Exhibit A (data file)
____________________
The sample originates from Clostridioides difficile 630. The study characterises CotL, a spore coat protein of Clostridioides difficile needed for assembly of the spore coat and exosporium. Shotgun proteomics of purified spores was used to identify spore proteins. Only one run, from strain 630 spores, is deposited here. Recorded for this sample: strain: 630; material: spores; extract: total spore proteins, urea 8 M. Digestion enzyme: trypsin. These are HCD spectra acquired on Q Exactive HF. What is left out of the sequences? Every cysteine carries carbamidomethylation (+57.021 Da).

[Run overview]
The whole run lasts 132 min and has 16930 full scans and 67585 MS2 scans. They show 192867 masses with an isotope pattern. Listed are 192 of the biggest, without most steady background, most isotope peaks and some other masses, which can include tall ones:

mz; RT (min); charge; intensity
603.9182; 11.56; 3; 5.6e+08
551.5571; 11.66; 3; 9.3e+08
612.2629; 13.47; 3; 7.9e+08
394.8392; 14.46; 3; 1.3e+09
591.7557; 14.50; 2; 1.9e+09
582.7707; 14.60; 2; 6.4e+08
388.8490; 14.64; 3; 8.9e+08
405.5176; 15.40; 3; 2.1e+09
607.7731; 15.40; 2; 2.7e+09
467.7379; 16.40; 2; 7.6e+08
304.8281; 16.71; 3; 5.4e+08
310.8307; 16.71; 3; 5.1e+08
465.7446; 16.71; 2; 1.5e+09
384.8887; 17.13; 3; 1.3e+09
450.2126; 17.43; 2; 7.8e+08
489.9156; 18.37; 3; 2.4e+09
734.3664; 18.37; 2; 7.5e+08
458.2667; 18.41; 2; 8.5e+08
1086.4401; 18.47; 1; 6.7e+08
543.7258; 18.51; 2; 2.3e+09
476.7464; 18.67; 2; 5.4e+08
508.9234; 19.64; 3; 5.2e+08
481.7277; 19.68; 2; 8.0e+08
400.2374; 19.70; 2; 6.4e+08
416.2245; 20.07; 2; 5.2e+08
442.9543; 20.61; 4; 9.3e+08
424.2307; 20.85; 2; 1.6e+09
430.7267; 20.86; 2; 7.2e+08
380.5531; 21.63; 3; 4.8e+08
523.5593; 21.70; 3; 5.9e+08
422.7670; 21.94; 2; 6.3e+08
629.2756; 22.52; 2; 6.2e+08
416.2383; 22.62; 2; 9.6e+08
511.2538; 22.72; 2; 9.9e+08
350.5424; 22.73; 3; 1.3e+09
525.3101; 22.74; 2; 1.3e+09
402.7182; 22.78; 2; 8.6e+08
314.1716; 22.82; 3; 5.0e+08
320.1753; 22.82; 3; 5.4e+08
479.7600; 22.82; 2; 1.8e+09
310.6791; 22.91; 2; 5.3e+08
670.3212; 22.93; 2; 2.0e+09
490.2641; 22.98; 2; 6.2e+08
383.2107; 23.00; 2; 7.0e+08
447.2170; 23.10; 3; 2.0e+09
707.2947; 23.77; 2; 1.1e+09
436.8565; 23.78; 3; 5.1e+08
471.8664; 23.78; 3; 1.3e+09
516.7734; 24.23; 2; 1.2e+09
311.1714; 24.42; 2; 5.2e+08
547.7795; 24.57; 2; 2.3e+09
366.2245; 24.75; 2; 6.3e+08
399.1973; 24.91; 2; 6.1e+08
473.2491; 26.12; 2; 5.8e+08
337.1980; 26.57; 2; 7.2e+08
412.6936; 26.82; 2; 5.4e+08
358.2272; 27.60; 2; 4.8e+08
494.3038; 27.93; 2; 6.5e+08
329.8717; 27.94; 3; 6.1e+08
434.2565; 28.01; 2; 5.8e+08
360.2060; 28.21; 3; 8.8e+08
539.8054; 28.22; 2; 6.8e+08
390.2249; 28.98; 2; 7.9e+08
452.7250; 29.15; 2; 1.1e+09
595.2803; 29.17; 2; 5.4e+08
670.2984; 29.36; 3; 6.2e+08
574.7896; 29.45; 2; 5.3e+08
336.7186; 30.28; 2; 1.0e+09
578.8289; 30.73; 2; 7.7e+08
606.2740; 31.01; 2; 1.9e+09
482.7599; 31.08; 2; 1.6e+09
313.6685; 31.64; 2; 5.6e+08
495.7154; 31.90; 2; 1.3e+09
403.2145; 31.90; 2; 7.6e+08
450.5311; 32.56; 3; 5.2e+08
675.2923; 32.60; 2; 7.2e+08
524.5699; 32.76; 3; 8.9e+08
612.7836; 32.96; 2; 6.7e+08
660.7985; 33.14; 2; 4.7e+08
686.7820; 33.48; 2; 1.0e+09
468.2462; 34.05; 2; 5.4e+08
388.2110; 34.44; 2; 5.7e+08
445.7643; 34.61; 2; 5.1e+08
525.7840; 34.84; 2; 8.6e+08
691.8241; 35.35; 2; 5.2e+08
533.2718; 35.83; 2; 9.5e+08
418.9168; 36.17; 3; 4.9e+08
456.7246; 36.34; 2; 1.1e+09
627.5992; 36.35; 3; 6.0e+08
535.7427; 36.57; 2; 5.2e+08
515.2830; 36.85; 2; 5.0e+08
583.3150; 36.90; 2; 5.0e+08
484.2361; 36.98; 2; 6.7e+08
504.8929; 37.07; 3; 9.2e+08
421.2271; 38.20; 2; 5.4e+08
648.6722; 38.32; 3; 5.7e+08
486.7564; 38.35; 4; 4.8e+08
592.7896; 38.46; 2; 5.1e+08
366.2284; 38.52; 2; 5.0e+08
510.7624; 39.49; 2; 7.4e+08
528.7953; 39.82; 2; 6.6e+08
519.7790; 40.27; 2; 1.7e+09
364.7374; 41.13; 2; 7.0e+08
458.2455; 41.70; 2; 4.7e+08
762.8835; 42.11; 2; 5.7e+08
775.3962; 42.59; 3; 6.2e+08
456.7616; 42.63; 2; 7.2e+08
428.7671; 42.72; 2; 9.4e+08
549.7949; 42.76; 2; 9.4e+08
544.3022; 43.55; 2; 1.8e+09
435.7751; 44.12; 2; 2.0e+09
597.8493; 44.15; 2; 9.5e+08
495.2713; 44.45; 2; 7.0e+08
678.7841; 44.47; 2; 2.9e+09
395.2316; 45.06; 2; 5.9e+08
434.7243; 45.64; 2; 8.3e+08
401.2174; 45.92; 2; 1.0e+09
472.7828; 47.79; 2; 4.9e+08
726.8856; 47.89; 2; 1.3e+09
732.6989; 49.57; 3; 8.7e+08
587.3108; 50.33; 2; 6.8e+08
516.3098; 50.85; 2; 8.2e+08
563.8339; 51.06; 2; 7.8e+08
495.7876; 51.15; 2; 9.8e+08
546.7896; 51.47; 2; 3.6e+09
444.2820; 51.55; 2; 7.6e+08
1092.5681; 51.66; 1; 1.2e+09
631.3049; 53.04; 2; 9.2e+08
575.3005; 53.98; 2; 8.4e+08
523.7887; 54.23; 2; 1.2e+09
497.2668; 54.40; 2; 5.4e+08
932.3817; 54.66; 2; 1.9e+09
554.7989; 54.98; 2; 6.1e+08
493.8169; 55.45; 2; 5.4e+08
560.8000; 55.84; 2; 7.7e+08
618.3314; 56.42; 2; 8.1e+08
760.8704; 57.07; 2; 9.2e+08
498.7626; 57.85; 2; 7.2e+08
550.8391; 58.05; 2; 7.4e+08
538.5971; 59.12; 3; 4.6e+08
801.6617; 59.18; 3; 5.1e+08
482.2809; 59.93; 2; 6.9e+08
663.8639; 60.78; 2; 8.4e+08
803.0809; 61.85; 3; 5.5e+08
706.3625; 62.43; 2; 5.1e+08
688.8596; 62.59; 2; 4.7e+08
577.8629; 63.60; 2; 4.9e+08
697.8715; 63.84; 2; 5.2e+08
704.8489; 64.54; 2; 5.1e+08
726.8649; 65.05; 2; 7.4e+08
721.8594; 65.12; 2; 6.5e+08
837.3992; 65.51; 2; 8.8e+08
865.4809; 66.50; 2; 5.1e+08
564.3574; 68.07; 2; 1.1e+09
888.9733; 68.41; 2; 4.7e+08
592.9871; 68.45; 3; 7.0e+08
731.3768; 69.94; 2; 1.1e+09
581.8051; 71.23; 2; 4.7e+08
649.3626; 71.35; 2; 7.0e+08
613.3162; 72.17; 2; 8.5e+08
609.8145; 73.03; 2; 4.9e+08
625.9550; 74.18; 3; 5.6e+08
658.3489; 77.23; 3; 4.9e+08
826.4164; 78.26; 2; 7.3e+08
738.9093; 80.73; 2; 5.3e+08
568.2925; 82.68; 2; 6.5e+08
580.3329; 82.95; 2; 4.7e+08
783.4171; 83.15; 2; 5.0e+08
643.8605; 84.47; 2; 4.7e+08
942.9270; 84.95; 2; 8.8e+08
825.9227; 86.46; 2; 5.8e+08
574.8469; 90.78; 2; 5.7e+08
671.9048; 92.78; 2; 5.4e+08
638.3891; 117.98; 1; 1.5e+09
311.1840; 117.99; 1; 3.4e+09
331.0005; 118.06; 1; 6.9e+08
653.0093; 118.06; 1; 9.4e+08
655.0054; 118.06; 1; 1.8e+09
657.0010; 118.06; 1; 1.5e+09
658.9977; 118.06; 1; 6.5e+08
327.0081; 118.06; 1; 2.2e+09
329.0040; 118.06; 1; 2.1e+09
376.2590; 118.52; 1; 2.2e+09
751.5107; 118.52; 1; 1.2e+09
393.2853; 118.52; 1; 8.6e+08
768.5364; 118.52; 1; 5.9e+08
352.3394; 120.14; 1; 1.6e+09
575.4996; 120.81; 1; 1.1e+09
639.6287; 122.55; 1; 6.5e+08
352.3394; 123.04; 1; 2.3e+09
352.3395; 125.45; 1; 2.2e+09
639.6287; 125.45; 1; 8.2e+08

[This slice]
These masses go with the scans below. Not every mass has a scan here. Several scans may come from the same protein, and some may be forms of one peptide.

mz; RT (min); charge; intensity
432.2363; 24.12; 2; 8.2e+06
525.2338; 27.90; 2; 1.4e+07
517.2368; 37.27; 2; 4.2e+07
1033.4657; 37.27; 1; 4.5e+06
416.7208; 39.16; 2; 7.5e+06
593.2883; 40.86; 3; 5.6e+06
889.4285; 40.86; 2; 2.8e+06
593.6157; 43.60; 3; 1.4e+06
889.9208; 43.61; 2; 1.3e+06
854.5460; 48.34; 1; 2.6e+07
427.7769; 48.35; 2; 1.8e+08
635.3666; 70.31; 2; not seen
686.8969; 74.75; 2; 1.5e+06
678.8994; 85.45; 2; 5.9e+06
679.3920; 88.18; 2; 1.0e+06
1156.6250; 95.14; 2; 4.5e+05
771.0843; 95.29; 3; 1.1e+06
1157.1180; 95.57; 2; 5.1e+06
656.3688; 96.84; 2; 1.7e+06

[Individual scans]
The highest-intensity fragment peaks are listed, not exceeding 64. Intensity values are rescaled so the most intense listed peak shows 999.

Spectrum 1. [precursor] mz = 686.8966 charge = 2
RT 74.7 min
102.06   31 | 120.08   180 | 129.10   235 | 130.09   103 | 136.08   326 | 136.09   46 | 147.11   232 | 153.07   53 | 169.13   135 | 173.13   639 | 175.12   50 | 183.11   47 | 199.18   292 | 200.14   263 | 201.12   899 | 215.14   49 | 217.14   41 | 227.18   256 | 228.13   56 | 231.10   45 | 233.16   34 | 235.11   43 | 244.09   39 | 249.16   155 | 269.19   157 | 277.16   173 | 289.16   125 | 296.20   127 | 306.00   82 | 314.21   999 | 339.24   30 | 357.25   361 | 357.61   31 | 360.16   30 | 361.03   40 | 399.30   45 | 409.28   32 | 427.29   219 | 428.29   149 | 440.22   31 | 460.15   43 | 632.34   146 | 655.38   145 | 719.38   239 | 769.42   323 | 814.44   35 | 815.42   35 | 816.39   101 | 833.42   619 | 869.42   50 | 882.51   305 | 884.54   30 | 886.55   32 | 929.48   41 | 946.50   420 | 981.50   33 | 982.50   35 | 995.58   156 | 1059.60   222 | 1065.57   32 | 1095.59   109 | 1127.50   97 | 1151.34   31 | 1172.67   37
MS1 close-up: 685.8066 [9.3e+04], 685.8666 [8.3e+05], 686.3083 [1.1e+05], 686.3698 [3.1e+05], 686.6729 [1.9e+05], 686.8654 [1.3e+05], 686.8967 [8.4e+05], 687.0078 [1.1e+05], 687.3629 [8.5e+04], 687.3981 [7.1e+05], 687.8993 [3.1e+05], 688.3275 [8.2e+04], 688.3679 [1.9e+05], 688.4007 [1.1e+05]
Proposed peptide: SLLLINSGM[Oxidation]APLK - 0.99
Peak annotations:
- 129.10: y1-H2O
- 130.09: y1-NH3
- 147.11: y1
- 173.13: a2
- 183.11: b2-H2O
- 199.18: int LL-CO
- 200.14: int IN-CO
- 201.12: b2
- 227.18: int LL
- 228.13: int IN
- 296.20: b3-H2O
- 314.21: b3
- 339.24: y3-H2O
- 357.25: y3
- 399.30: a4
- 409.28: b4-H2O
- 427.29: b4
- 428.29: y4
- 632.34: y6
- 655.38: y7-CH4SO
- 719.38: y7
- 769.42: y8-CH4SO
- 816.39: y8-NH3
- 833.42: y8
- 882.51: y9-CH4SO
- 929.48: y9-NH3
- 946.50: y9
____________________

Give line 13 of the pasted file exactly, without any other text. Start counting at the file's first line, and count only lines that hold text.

607.7731; 15.40; 2; 2.7e+09